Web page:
By Alexandria Harris
This movie was a soap opera gone wrong. It was an emotional roller coaster of awkwardness, pain, and sadness. It was also a bit abrupt and choppy, which could be because it was meant to be viewed as a miniseries instead of a very long movie.
The premise of this movie is the life of New Zealand writer Janet Frame who looks like the could be the twin sister of Orphan Annie. Her love of reading is shone at an early age when she reads books to her siblings and her teacher assigns their class to write poems. After this, her dad gives her a notebook for more poems.
Fast forward into her teen years, Janet is still reading to her younger siblings and the oldest child has died in the river. At the ripe of age of twelve, Janet decided she wanted to be a poet instead of a teacher.
Part two begins with Janet going to college to study teaching at the wishes of her parents. Apparently college-age Jane liked to spend time in cemeteries waxing and waning about poetry and the meaning of life. Jane found herself teaching and pretending that it was what she wanted to do.
She has a series of breakdowns and is admitted to the psychiatric ward of a hospital at the prodding of three of her professors. Her favorite professor Mr. Forrest tells her that she has a real talent for writing and I think this is when her talent truly comes alive.
Then she suddenly comes home to her family and announces that she has schizophrenia. Mr. Forrest visits her and says that he’s submitted her stories to some big name people and they’re impressed. He tells Janet that when he looks at her, he thinks of Van Gogh (which I’m not sure is really a compliment) and says that lots of great artists have schizophrenia.
Someone tells her they have a treatment for her decaying teeth at a hospital, and before long I realized that they weren’t talking about her teeth because she ended up back in the loony bin and they gave her electric shock treatment.
Shortly after that Janet gets told that she has to have a lobotomy and that her mother approved it. Then one of the doctors comes in and says that he likes her book of short stories and she’s not having the operation, but she needs to stay in the hospital for a little while longer.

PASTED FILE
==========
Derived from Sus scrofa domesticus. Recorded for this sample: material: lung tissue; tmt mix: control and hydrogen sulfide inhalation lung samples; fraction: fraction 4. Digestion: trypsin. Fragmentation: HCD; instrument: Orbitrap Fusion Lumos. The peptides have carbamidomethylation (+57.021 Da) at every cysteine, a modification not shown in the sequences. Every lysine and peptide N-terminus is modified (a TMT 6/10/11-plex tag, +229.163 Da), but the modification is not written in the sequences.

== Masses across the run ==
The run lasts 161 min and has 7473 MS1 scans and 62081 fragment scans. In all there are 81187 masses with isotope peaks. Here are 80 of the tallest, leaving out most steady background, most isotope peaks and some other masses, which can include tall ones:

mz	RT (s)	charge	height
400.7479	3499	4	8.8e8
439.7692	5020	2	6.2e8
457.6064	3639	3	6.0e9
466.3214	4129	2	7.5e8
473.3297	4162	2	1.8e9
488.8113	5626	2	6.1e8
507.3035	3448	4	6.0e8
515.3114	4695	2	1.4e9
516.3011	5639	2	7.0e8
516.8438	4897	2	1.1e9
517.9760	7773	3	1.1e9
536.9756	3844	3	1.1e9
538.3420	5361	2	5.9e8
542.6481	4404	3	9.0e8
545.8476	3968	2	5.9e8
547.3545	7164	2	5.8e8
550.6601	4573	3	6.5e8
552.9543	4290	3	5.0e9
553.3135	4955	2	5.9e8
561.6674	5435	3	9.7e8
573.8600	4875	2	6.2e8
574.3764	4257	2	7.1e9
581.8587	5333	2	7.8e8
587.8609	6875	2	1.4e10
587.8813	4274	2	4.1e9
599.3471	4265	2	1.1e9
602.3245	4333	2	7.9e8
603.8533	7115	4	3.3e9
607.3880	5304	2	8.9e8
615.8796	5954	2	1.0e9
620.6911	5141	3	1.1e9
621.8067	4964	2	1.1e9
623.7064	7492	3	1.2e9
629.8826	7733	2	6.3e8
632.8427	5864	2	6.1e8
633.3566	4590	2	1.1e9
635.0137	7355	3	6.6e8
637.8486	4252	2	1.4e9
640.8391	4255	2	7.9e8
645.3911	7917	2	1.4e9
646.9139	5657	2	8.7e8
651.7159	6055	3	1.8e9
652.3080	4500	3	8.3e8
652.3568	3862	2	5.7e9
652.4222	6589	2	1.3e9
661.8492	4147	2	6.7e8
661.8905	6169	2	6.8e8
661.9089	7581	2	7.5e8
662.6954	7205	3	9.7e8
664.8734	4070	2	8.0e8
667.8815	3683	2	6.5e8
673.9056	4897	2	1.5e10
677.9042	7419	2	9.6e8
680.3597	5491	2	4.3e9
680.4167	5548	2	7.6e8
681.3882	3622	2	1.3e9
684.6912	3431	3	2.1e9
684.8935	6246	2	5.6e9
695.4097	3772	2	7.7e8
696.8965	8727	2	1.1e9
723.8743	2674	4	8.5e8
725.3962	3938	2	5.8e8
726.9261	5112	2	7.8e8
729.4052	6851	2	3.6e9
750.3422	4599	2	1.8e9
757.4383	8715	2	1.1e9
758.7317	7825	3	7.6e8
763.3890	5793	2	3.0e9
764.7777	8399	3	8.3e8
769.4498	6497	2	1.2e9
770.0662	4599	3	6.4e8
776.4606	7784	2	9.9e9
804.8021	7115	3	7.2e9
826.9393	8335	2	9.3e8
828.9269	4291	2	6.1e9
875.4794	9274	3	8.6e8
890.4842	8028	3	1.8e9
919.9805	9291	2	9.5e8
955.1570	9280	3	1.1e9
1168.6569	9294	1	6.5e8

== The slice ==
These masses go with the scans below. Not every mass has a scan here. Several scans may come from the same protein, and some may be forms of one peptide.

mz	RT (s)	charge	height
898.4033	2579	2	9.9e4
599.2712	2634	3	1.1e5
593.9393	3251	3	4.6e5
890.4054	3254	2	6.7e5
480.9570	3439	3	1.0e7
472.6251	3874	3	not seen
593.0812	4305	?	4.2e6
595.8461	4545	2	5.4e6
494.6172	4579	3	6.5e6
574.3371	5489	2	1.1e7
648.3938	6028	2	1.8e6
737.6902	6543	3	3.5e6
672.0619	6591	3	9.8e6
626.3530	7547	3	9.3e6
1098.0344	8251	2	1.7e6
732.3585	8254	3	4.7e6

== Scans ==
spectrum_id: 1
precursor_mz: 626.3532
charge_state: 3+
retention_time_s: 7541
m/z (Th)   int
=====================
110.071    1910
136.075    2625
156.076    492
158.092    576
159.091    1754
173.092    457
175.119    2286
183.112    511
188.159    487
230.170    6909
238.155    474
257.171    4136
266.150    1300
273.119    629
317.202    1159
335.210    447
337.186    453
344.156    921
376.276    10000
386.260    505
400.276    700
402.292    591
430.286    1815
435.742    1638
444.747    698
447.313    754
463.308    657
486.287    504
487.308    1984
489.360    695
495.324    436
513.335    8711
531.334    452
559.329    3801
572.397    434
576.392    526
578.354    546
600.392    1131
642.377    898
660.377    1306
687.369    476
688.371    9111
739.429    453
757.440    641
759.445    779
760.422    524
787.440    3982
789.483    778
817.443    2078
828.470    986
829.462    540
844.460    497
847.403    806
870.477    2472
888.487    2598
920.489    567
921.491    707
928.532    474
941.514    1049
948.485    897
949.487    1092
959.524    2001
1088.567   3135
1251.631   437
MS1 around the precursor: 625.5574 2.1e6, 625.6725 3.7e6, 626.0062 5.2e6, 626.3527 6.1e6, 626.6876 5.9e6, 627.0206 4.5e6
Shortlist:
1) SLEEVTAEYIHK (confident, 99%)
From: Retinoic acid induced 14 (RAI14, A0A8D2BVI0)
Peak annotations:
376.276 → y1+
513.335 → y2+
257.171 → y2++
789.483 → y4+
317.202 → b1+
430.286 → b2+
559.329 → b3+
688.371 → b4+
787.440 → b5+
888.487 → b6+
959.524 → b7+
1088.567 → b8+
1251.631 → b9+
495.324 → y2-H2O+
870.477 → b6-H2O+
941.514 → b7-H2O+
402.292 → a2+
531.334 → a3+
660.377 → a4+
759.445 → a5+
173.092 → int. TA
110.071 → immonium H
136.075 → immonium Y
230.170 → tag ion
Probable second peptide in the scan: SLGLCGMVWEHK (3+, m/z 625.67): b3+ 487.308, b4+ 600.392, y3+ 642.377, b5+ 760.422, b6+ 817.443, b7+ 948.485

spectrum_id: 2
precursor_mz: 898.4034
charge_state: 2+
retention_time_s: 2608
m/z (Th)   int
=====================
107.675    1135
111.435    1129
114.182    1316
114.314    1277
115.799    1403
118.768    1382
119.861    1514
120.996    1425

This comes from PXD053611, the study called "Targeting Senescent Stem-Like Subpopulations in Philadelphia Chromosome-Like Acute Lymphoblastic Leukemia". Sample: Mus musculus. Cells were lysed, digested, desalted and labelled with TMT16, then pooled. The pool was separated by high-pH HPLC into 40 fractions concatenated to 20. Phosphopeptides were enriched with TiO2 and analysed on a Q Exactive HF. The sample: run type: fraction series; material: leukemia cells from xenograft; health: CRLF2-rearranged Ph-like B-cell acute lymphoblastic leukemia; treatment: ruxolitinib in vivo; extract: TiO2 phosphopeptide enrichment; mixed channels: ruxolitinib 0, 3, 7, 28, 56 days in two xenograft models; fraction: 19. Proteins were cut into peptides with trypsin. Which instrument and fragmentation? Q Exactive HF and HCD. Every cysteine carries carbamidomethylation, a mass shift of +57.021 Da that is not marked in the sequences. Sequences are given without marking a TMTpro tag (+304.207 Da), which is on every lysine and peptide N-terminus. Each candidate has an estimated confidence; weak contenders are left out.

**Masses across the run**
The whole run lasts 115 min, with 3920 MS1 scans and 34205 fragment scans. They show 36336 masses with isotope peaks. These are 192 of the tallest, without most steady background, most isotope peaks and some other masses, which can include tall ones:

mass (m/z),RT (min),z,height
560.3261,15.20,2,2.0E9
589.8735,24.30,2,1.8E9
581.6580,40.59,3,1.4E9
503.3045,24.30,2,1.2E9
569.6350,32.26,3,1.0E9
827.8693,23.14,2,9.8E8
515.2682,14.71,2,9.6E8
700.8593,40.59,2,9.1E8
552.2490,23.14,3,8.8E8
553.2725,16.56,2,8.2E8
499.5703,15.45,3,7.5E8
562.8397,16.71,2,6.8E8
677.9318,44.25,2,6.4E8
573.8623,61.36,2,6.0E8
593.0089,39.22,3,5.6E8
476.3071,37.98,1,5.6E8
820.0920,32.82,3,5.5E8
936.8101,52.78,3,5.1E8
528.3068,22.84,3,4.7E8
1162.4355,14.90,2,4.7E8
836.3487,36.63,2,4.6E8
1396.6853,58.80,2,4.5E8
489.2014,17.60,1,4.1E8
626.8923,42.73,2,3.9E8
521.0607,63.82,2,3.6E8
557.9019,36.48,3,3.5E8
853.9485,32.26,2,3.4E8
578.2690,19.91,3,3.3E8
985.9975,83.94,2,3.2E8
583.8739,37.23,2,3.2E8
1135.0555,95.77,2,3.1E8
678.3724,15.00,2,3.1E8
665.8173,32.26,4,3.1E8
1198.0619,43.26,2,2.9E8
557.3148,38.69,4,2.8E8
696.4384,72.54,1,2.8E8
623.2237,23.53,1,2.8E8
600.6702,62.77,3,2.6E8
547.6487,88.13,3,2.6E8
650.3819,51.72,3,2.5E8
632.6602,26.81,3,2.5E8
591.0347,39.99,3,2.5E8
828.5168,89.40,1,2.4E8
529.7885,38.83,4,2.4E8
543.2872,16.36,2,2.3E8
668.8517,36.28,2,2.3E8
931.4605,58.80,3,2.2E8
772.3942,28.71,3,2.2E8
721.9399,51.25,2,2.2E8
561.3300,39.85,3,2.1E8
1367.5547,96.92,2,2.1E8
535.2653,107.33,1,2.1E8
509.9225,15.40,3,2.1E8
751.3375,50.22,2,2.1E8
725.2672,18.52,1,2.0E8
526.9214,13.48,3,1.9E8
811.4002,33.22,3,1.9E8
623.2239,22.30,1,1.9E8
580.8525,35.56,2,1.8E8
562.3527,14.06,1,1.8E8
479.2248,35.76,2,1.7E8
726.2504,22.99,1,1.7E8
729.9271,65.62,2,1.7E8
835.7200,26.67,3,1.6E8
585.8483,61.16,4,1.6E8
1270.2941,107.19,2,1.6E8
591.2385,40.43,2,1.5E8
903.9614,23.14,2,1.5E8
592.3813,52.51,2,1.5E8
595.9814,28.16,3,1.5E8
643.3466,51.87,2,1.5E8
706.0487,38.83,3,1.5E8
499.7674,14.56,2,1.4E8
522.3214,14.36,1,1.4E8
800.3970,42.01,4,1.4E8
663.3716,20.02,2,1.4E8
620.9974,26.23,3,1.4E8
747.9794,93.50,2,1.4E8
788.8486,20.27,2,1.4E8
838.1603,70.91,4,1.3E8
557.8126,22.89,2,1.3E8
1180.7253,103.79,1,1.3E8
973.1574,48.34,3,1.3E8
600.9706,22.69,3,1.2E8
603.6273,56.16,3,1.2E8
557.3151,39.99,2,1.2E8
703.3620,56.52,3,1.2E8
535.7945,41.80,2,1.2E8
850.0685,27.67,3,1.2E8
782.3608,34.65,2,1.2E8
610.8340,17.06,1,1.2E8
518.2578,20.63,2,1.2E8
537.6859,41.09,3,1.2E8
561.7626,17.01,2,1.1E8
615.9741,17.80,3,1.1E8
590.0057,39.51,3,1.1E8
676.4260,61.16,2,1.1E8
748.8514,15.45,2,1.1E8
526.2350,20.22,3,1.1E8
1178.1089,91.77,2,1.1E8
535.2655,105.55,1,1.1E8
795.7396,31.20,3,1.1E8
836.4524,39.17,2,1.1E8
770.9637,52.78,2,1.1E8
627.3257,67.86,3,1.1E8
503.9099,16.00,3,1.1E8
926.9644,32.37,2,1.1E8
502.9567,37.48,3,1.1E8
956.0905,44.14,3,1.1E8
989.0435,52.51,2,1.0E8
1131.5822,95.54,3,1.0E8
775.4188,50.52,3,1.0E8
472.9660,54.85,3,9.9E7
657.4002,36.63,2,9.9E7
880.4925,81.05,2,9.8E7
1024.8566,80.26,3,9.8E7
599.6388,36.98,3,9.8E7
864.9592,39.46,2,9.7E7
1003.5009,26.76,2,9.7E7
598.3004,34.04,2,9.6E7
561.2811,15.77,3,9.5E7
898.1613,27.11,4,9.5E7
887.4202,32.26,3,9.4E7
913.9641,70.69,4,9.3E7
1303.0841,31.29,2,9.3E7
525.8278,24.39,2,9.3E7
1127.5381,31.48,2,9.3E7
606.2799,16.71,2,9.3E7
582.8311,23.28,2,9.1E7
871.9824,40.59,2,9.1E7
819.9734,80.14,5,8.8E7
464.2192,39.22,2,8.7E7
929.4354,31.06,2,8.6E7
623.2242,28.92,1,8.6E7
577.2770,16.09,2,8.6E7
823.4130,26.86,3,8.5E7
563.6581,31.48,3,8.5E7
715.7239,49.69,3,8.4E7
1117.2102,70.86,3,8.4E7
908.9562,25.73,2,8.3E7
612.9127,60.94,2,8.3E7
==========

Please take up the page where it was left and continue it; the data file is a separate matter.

Then she finally gets out of the nuthouse and ends up back home again where her brother and sister take her to see this random author named Frank who apparently arranged her release, and she stays with him. He eventually organizes a literary grant for her to travel overseas and get more experience.
Part three begins with Jane arriving to London and panicking because they have no record of her staying there. She eventually finds a shady part of town with old, run down apartments where the landlord tells her he hopes she isn’t staying long through the winter because one of the women staying there died and got pneumonia.
Jane visits writers and poets who are impressed that she has her short stories and novel published in a book. They volunteer to show her around. She returns to her landlord, who is way too invested in her life and angry that she’s keeping the company of poets and writers.
Jane travels all throughout the world and experiences many different cultures. They influence her and her writing, but she is very awkward with them.
Jane finally returns to England, where her busybody landlord tells her she needs to find work. She tries to apply for a job as a nurse, but is rejected because she tells them she’s had psychiatric treatment for schizophrenia. She voluntarily admits herself into a hospital where they conclude that she’s never had schizophrenia.
She gets money to write about her time in hospitals and the new book gets favorable reviews. She meets her publisher and he offers her an apartment to write the next bestseller in. Jane returns home and continues writing.
Overall I would give this movie a 5/10. At times when I watched it, I was confused because things abruptly happened and the audience was expected to go with the flow with little to no explanation. I sympathized a lot with Janet being institutionalized and that part of the film was very dark. To think that this literary genius could have been lobotomized just because she was freaking out about wanting to write instead of teach? That was very chilling.
Another part of the movie that impacted me was her wanting to be a writer at twelve and knowing in her being that it was what she wanted to do. Though all the deaths, institutionalization, living poor, and people ignoring her because of her awkwardness, her fame slowly grew and she ended up doing exactly what she wanted to: writing in peace.
Alexandria Harris is a writer and recent college graduate. When she isn’t writing, watching the Lord of the Rings trilogy on repeat, or working in her father’s company, she tweets regularly on her account @_ALHarris. Alexandria lives in Milwaukee, Wisconsin